[If you don’t get the post title reference…please do some research on Snoop Dogg and Dr. Dre, followed by the bluegrass band, the Gourds. Thank you.]
I tell y’all what. It’s always a good sign when a package is delivered to your doorstep with “Goodies” stamped on it.Thanks to Justin Marx at Marx Foods, I received a sampler of exotic Japanese juices to review. If I had the most thorough review, then I would win some Yuzu marmalade, green or red Yuzu Kosho, and some white soy sauce. Not having a clue what kosho was, nor really what yuzu was, I figured having some fun in the kitchen was worth it even for the chance at winning soy sauce. [I can’t help it if I’m easy to please.]Food packages are always exciting……even if this time I did feel a little bit like I was opening the three chests in Merchant of Venice, trying to win the hand of Portia. What was behind doors #1, 2, and 3?
I vaguely recognized yuzu, but as for the other two? Not the slightest idea of what they could be (although I did know where they came from…I’d been told that). I figured–WTH?–might as well just have some fun….and learn a little something along the way.
After sipping them all, I realized the subtle nuances that differentiated them were going to be very difficult to describe…and I began to think this little competition was going to be much harder than I had presumed. But I couldn’t give up, so instead I followed my unfailing mantra: when in doubt, cook it out! And thus, I made a three course meal, highlighting each of the three juices.
See, as soon as I cracked open the bottle of yuzu juice (which was much more difficult to open than you would think…but nevermind that), I sniffed it–the way you do with wine?–and the first thought that popped into my head was “Fresca.” Interesting, right? Must be some grapefruit in there. The second thought? “No…SUN DROP!” Yes, folks, perhaps my favorite soda of all time.I never could tell you what Sun Drop tasted like…but now I know: it’s yuzu. [Although I could bet you $100,000 that the good Midewestern people who created it don’t know that.] So I mixed some yuzu juice with club soda, poured it in a wine glass and garnished it with an orange (as seen above). Then, I got to work.
Sudachi is small and round, strikingly similar to a lime in appearance, and is regarded as an expensive delicacy in much of Japan…although there are a number of sudachi-flavored products (ice pops and the like) available at much cheaper prices than the fresh fruit.*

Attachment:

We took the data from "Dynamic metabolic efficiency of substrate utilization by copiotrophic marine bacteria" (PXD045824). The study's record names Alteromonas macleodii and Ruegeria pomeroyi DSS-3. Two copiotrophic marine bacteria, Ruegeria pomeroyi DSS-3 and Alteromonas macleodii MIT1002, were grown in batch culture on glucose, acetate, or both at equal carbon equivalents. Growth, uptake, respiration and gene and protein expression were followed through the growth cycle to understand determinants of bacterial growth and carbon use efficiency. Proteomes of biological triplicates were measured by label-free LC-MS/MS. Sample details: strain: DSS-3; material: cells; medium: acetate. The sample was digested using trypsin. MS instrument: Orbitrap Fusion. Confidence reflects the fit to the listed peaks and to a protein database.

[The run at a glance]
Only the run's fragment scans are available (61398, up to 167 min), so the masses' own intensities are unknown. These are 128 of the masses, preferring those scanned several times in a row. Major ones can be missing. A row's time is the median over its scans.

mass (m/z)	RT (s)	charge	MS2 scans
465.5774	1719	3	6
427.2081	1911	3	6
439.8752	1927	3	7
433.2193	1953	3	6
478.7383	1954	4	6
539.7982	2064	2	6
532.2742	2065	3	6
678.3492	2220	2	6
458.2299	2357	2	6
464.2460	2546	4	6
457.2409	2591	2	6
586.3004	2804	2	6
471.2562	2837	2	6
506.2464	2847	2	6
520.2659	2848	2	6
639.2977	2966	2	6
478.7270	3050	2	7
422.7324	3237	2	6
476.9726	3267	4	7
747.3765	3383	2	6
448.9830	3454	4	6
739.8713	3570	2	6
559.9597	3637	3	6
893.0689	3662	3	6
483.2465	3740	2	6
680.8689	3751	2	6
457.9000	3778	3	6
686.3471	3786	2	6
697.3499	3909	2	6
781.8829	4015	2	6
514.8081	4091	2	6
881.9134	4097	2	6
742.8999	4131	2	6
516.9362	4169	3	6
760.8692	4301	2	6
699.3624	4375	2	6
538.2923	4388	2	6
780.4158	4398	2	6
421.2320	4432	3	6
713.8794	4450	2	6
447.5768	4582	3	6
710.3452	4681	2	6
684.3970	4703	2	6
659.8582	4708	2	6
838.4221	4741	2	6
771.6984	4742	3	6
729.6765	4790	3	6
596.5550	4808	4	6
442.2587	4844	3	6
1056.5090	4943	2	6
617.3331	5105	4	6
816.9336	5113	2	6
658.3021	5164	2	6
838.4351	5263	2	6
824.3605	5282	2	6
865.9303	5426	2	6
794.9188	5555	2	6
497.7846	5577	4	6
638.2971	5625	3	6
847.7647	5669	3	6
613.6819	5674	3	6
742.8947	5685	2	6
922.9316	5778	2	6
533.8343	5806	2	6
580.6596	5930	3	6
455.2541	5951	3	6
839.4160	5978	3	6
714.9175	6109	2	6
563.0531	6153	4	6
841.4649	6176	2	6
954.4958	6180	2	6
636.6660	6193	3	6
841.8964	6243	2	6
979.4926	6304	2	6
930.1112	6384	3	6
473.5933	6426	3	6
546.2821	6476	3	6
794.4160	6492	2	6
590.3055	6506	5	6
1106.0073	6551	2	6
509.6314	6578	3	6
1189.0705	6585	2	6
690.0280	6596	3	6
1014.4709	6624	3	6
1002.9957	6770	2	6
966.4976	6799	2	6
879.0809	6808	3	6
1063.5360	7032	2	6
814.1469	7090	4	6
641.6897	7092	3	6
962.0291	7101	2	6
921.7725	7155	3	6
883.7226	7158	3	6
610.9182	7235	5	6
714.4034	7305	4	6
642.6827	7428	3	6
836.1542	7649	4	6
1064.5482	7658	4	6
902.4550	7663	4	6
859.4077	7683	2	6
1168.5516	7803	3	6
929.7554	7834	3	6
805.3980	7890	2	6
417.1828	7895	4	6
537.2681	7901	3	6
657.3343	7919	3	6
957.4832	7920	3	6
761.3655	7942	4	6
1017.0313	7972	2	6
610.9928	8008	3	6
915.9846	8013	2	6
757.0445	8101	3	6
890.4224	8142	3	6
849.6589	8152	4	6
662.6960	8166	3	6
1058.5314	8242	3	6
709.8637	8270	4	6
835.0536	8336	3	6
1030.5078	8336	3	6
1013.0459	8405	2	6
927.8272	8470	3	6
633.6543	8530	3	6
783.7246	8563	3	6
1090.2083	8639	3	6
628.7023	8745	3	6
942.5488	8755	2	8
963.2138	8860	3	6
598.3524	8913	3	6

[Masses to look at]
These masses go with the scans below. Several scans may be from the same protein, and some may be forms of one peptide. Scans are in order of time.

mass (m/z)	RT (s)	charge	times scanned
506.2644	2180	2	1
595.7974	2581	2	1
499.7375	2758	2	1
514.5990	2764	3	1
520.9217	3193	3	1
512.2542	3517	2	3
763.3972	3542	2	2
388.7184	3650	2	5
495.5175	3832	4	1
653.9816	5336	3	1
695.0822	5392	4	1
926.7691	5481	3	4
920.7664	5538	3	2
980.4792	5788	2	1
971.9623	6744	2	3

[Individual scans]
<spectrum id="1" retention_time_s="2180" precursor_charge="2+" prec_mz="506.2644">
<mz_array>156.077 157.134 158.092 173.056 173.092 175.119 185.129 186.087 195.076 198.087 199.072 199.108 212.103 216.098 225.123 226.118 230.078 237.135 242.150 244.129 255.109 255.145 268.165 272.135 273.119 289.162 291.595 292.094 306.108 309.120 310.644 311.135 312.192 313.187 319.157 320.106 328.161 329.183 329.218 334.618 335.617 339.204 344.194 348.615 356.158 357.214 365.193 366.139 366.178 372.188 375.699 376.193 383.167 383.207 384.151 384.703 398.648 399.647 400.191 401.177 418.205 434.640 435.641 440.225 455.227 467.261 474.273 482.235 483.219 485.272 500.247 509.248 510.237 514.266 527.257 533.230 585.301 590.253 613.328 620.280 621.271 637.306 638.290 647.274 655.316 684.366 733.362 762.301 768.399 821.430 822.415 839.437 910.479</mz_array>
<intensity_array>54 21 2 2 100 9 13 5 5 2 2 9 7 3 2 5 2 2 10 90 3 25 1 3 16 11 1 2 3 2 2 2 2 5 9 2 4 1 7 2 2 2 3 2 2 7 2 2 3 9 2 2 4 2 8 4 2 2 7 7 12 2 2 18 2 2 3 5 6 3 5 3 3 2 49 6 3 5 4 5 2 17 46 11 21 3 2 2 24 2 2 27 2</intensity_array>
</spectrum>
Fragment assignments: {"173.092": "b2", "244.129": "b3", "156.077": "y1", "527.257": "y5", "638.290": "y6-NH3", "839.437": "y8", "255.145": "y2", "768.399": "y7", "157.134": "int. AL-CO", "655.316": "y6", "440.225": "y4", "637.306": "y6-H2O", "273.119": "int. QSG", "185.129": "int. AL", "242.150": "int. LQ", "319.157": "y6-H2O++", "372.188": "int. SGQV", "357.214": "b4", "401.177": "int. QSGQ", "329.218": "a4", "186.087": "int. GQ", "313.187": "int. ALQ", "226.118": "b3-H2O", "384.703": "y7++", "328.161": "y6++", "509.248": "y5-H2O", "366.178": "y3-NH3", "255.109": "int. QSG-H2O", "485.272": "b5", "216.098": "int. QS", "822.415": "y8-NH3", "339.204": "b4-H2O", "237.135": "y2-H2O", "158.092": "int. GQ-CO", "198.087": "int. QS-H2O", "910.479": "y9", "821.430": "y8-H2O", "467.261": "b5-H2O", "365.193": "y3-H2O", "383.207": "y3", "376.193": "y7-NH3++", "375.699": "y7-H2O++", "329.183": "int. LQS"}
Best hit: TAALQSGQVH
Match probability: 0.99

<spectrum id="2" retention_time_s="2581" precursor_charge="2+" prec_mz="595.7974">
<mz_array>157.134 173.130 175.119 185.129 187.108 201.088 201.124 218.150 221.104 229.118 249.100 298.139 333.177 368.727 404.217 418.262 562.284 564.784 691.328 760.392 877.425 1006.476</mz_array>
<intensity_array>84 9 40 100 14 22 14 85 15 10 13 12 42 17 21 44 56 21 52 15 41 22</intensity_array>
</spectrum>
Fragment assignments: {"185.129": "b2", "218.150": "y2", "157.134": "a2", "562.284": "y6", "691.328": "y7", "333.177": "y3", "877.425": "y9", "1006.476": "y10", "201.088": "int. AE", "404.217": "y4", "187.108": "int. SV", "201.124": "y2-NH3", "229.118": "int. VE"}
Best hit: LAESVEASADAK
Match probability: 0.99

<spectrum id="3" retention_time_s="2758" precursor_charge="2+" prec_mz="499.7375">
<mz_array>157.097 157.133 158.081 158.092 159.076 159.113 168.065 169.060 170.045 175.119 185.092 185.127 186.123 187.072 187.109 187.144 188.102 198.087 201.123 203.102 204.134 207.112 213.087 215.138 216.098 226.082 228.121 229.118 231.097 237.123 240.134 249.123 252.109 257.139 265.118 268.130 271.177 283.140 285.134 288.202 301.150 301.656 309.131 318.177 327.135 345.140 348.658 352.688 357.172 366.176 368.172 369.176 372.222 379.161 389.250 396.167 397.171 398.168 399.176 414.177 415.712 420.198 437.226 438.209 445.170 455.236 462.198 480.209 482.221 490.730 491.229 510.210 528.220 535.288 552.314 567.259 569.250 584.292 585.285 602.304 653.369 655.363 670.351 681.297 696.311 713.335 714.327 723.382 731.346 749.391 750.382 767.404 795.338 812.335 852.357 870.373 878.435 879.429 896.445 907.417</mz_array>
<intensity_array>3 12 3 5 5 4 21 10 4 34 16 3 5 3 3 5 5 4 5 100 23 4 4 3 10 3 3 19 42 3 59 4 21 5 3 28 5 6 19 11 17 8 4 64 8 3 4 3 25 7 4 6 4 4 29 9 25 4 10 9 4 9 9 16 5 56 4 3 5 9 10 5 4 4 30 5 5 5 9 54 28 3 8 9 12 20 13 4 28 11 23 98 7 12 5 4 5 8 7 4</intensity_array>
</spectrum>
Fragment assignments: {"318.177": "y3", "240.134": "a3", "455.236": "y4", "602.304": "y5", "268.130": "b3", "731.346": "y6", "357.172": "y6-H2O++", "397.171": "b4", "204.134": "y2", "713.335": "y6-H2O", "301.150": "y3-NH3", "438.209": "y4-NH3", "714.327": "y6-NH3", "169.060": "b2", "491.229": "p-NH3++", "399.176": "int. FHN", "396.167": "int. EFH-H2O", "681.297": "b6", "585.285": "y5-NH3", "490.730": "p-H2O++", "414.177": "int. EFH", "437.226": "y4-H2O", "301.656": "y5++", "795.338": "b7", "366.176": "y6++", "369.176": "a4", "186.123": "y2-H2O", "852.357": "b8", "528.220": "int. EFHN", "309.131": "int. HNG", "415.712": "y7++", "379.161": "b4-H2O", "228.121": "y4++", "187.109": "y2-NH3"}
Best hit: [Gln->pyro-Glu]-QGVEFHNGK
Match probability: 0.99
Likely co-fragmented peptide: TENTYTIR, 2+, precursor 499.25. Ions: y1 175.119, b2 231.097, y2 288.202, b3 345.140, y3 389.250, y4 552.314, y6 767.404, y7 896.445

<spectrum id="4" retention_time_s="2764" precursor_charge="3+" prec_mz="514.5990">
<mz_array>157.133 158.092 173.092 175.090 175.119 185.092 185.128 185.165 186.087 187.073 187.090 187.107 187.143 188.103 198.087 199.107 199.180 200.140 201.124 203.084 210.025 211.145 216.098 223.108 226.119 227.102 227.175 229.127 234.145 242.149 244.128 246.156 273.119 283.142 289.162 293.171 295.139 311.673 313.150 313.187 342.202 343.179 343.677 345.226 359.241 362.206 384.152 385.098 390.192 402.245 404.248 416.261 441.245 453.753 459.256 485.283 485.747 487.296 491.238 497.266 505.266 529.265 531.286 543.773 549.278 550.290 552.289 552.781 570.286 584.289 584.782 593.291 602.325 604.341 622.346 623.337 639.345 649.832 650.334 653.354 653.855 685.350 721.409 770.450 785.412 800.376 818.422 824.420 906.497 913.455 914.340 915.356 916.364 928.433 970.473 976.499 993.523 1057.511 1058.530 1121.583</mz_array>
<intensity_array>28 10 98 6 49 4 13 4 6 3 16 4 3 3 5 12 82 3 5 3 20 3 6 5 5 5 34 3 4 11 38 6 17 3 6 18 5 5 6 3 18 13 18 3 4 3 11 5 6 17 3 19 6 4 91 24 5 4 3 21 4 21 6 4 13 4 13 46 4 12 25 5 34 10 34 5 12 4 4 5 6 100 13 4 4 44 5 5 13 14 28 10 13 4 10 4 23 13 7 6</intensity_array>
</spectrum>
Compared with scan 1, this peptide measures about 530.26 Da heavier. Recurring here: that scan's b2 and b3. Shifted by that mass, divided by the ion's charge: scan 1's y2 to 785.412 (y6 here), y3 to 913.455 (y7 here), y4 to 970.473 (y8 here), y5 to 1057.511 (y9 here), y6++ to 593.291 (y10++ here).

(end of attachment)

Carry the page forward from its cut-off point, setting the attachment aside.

*Reminds me of the U.S., where it costs pennies to procure fruit-flavored sugar treats…but try to buy real raspberries and break the bank.
*And by everyone, I mean everyone but me. Miso soup calls my (stomach’s) name.And thus, I created Eda-mock-amole, using the sudachi juice as the lime juice substitute…and adding hints of Asian flair, like sesame oil. [I will post the full recipe soon.]
Kabosu is a small, green fruit that ripens to yellow, and it is closely tied to yuzu in flavor; however, kabosu’s lemony, acidic ‘zip’ is much sharper and lacks the sweetness of yuzu juice.
It is often used as a substitute for vinegar in Japanese cooking. Perhaps this flavor confusion is why I’ve seen it referred to both as the Japanese lime AND the Japanese lemon.Lemon, lime, vinegar…what else can you make with citrus and acid? Well, I’m not saying it makes sense, but the first thing I thought of when I smelled the kabosu was ‘scallops.’ And thus, I headed straight for ceviche. Sadly, I didn’t have scallops, nor were they in my price range. I did, however, have some cooked and peeled salad-sized shrimp…and they found their way (along with the kabosu juice, into my Shrimp ‘Ceviche’ Salad. [I have to air quote the ceviche, since I didn’t actually let the shrimp ‘cook’ in the acidic marinade.]
1/2 lb. peeled, cooked salad shrimp + 1/2 cup finely chopped carrots + 1/2 cup finely diced cucumber + 1/4 cup finely chopped green bell pepper + 1/4 cup finely chopped red bell pepper + 3 finely sliced green onions (whites and light greens) + 1/2 cup kabosu juice + 1/4 cup loosely choppe fresh cilantro + salt + pepper
I realize many people consider ceviche a first course, but if you use the recipe above for just two people, there is plenty to sustain you. You can serve it over leafy greens, or with saltines like they do in Mexico, or perhaps piled high in a toasted bun. Trust me, with the heat that has been raging in Texas, this was a delicious meal. It tasted great right away, but letting it sit for at least 24 hours, stirring every few, makes the flavors really shine.
Yuzu is citrus fruit of Chinese origin, popularized currently in Japanese cuisine. [I, myself, have feasted on yuzu reductions and gelees at Uchi, here in Austin.] From what I can gather, it turns from green to yellow as it ripens, and looks, therefore, like you would think it tastes: a cross between a lemon and a lime. However, it is said they can grow to be as large as a grapefruit, the other flavor that strikes you when you first taste the juice.
It is rare to find fresh yuzu fruit in the United States, but luckily for us Marx Foods stocks the juice (as well as some other fun products, like that Yuzu marmalade I mentioned earlier).Since yuzu was the sweetest of the three, I knew it lent itself immediately to dessert. I realized the theme of my dinner thus far had been Mexi-Asian (appropriate as I live in Texas), and I wanted to continue in that vein. How about a dessert salsa with an Asian twist?*
Thank you Marx Foods for letting me sample and review such interesting ingredients!
Now, if you’ll excuse me, I’m going to go spike my yuzu soda.